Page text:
Spanish football has given the global game of soccer many positive impulses. Lately, most of them are to do with tactical enterprise and technical flair. But not so long ago, it from Spain, and from Spanish, that the phrase "doble pivo"’ entered the global game’s jargon, as a description for two-man layer of midfield where the ball was won tigerishly and distributed efficiently.
Double pivots were key to a fashionable formation that took hold at the summit of European soccer around the turn of the millennium, the second tier in the 4-2-3-1 that Real Madrid used, in the years 1998 to 2002, to dominate the UEFA Champions League, and France employed to become supreme in international football. The double pivot was made up of a pair of deep midfielders with complementary passing skills, but whose fortes were in regaining the ball.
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Fast forward to now, and a team lining up two midfielders whose main assets are as spoilers is generally deemed a conservative, timid team, especially among those Spanish clubs who regard themselves as in the vanguard of attacking, pro-active soccer. At Real Madrid, the days when Fabio Capello and Jose Mourinho, head coaches who enjoyed success but found it hard to persuade a section of purist madridistas their first instincts were not fundamentally cautious, occasionally fielded not two but three bruisers at the base of midfield, are remembered as low points. These were coaches, pundits howled, even prepared to unleash a monster, the so-called "trivot" – a triple pivot – and, in doing so, blemished the club’s tradition of prioritizing panache.
So when Luis Enrique, Barcelona’s head coach, named a midfield that included both the rugged Sergio Busquets and the terrier Javier Mascherano for Sunday’s trip to Valencia, he anticipated some quizzical looks from the Spanish media. Both players are admired members of Barcelona’s squad, Mascherano for his versatility – he has played the majority of his Barca matches since joining from Liverpool four years ago as a central defender, rather than his preferred midfield designation and his courage and his speed. As for Busquets, he is the anchor midfielder par excellence, so good at intercepting, tackling, reading the rhythm of a game that he is his own "double pivot."
But neither of them are glamorous virtuosos. Put Busquets and Mascherano in midfield, and you invite the accusation that you, as coach, are sacrificing a club’s birthright, giving up enterprise in favor of attrition. Worse, you can look fearful. And Barcelona had traveled to Valencia expecting a feisty encounter, one that might easily trip them up in their pursuit of La Liga leaders, Real Madrid. Sure enough, Valencia growled and snapped at their visitors. It was a gripping 90 minutes, and for 93 minutes it was goalless.
On the touchline Luis Enrique watched Busquets and Mascherano typically vigorous in their challenges. And for an hour he saw Barcelona launch a higher-than-usual number of long balls up to the forwards, and a team who, with Lionel Messi heavily policed by Valencia players, lacked the sort of intricate passing that is emblematic of modern Barca. The midfield double pivot, the Mascherano-Busquets pairing, left Xavi, their partner in that part of the pitch as the lone visionary, conspicuously the sole ambassador for tiki-taka soccer.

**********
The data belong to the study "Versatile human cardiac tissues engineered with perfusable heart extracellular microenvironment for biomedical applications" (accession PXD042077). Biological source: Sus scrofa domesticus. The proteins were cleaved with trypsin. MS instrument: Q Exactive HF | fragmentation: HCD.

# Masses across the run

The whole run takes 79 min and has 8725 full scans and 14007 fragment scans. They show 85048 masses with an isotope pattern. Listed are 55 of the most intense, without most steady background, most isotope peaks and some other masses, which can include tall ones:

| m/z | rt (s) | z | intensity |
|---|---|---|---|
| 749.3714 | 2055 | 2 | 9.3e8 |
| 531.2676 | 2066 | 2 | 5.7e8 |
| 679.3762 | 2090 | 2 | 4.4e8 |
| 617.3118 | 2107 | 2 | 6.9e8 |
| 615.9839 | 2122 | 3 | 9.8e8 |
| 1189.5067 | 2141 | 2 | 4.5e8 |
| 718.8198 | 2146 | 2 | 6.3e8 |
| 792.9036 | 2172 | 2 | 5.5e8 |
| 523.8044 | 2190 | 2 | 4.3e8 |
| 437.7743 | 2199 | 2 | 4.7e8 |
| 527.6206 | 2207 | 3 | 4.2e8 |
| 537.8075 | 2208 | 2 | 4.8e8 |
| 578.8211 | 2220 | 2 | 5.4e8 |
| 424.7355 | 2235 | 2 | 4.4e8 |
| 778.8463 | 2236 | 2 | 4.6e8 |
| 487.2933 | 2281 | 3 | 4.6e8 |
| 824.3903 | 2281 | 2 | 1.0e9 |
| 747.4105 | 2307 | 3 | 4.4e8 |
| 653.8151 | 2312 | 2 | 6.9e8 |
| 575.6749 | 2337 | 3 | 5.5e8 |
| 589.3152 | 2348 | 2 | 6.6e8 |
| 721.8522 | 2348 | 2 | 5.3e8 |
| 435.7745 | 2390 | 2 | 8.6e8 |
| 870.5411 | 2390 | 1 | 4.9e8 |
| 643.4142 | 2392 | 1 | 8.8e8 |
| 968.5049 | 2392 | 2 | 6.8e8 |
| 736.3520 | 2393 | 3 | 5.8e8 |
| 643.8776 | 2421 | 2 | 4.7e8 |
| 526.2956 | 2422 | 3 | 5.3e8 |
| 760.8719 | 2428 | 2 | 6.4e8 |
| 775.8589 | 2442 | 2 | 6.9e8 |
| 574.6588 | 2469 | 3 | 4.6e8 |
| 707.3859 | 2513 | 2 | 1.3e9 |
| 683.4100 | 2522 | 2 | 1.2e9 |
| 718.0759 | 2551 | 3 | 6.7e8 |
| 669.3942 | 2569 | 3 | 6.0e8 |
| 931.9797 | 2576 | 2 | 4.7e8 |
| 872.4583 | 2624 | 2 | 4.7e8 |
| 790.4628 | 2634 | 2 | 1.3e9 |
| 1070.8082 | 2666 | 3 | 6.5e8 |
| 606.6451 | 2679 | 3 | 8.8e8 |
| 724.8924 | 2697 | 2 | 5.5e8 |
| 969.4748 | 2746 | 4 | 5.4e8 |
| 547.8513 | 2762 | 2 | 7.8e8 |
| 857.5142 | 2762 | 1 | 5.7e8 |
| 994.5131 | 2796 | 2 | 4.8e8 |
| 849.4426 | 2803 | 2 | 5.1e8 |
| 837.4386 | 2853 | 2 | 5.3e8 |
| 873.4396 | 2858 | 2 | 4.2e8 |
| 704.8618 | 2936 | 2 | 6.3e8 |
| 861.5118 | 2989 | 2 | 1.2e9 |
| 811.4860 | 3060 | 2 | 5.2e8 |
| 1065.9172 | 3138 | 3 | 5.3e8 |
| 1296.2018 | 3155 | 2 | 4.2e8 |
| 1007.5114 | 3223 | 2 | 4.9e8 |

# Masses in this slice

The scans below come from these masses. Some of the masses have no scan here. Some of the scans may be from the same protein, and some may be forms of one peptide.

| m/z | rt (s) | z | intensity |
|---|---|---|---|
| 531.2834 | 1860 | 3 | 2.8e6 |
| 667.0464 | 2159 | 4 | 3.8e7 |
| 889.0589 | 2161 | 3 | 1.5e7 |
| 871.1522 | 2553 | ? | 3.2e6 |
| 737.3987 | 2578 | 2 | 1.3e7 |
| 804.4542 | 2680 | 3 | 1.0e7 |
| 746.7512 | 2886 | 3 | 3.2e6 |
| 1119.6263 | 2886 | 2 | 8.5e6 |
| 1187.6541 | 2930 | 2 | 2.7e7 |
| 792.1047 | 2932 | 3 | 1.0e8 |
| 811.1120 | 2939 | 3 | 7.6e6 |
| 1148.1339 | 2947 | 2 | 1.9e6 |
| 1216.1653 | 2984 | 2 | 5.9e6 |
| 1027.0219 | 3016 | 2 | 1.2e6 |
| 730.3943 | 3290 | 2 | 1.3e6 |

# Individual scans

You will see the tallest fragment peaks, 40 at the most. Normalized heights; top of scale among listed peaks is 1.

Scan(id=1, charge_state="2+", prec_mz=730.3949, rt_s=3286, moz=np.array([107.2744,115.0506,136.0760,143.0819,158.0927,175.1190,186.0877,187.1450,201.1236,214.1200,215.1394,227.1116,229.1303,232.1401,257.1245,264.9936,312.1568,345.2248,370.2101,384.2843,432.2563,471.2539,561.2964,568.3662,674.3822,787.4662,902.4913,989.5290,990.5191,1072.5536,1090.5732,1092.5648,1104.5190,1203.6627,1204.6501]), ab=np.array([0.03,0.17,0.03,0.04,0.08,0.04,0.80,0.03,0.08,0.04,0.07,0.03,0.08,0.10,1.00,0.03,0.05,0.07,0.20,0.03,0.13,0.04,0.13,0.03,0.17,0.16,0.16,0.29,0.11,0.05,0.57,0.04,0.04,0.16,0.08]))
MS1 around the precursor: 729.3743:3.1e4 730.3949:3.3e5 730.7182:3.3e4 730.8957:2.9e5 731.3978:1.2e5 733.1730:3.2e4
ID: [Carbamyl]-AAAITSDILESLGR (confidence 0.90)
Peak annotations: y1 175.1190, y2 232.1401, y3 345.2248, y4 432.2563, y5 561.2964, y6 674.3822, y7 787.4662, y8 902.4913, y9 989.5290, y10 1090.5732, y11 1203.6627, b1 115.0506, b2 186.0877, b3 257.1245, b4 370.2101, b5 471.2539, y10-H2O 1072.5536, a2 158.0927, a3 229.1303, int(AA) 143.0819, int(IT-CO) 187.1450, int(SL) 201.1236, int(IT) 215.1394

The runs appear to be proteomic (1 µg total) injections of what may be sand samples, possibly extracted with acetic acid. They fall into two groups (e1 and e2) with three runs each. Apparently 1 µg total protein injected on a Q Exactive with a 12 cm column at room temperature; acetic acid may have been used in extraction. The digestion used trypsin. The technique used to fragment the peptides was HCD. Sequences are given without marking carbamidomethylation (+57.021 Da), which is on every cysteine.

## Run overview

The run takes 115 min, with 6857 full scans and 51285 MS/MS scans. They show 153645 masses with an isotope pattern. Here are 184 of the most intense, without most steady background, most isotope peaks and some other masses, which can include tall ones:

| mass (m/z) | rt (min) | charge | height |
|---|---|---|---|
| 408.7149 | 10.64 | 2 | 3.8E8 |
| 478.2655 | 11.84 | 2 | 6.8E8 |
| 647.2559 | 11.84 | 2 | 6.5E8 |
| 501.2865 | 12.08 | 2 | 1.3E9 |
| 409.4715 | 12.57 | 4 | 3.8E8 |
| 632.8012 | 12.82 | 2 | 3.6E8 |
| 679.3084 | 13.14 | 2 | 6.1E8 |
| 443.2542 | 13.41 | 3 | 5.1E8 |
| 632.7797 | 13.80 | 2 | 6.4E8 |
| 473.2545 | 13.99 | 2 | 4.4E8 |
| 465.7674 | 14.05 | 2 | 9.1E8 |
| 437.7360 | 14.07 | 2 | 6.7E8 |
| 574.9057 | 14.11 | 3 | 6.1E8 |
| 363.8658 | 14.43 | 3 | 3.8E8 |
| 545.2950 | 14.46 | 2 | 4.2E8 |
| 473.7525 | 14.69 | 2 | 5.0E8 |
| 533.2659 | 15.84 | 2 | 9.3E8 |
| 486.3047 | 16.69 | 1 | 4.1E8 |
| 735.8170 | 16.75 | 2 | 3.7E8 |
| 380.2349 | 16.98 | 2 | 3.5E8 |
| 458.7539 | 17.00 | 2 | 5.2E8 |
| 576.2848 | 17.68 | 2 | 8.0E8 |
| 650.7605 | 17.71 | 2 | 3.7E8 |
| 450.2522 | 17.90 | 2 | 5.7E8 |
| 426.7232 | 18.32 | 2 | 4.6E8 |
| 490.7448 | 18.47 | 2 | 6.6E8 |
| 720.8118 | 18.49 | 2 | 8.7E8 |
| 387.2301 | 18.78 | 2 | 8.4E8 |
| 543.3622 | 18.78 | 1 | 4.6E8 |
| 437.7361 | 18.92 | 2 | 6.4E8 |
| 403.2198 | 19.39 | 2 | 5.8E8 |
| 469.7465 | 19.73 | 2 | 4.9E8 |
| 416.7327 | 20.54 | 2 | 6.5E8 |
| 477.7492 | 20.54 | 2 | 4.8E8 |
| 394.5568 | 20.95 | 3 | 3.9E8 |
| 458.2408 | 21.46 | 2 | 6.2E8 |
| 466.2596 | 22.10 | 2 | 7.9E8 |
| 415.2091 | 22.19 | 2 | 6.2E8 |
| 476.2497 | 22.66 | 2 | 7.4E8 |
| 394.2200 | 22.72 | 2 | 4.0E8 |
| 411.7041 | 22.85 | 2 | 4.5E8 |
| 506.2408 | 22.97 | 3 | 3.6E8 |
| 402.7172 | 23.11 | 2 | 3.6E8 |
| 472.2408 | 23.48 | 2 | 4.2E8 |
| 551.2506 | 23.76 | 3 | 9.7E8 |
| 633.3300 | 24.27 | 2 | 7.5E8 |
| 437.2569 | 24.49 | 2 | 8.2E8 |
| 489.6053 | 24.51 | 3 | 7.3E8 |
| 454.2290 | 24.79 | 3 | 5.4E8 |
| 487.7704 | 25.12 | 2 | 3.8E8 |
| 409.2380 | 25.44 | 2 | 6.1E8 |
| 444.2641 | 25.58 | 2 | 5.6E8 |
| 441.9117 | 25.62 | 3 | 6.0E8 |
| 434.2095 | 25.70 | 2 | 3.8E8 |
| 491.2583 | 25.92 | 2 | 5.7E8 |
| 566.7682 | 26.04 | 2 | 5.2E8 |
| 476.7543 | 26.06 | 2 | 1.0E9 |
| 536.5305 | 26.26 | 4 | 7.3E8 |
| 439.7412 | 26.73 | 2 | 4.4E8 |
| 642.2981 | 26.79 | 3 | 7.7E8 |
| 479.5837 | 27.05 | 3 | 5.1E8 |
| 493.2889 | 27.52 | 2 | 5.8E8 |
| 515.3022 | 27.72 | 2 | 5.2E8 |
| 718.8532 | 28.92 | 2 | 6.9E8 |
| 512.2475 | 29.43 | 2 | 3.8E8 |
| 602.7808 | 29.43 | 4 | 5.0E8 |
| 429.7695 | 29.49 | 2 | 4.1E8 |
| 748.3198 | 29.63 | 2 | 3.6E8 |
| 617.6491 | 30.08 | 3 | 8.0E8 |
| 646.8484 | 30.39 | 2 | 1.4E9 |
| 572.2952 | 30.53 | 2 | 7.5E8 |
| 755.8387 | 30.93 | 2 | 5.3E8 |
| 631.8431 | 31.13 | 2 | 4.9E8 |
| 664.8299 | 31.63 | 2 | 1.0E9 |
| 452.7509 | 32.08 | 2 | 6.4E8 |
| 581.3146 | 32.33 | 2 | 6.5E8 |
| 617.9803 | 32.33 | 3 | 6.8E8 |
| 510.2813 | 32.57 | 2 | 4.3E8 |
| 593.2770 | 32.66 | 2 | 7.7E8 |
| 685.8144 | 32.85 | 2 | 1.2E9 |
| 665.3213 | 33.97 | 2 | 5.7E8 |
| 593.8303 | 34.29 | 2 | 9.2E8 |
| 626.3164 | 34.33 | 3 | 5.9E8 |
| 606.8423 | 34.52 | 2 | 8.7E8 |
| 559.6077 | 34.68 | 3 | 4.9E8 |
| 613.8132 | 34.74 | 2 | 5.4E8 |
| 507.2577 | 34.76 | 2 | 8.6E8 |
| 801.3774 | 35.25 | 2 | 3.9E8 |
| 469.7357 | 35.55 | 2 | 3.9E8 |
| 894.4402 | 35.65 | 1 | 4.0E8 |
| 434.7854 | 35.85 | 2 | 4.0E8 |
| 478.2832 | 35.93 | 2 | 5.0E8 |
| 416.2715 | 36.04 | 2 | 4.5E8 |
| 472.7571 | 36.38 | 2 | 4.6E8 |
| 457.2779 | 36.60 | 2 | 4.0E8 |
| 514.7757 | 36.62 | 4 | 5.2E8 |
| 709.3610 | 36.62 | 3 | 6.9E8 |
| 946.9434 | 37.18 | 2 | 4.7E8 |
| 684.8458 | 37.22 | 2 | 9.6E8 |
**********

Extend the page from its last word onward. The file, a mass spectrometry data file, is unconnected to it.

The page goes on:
The new-look midfield lasted 70 minutes, at which point Mascherano withdrew to central defense, Ivan Rakitic came off the substitutes’ bench and Barcelona looked more recognizable, more forward-thinking. Luis Suarez had a goal ruled out for a mistaken offside call, but they were not peppering the Valencia goal.
"This is a strong Valencia and they gave us a very hard game," acknowledged Busquets. He interpreted the unusually defensive midfield lineup as a necessary antidote to a Valencia "who were always going to try to use the counter-attack, so we needed control."
And Busquets said all this with a broad smile, because in the fourth minute of injury time, Barcelona did beat Valencia, thanks to a goal from a most unexpected source: Busquets himself, a man whose previous 190 La Liga matches from his hometown club had yielded a grand total of just four goals. This, his fifth since 2008, driven in from close range during the hectic follow-up to a set-piece, felt as precious as any.
"A draw was no good for us," reckoned Busquets of the significance of the goal. Barcelona had seen Madrid maintain their run of victories – 16 in succession now in all competitions – a day earlier with a 2-0 win over Malaga. The gap between Barca and Madrid stays at three points.
Madrid, incidentally, had lined up again with almost nobody in their midfield much resembling a single pivot, let alone a double pivot. That has become their trademark. Toni Kroos, better recognized for his passing vision than his tackling, remains their deepest midfielder, and the player who won most possession for Madrid, again, was Isco, who is a diminutive trickster and dribbler, but is also persuasively buying into Madrid coach Carlo Ancelotti’s dictum that to win a place in his XI, every artist needs to roll up his sleeves and put in tackles.
Isco was even cheered off the field by supporters of Malaga, his former club, when he received an unjust red card late in the game. It was an unlikely circumstance in which to be hailed as a hero. But this was a weekend of surprising heroes, none more than the "super-pivot," the persistent, match-winning Sergio Busquets.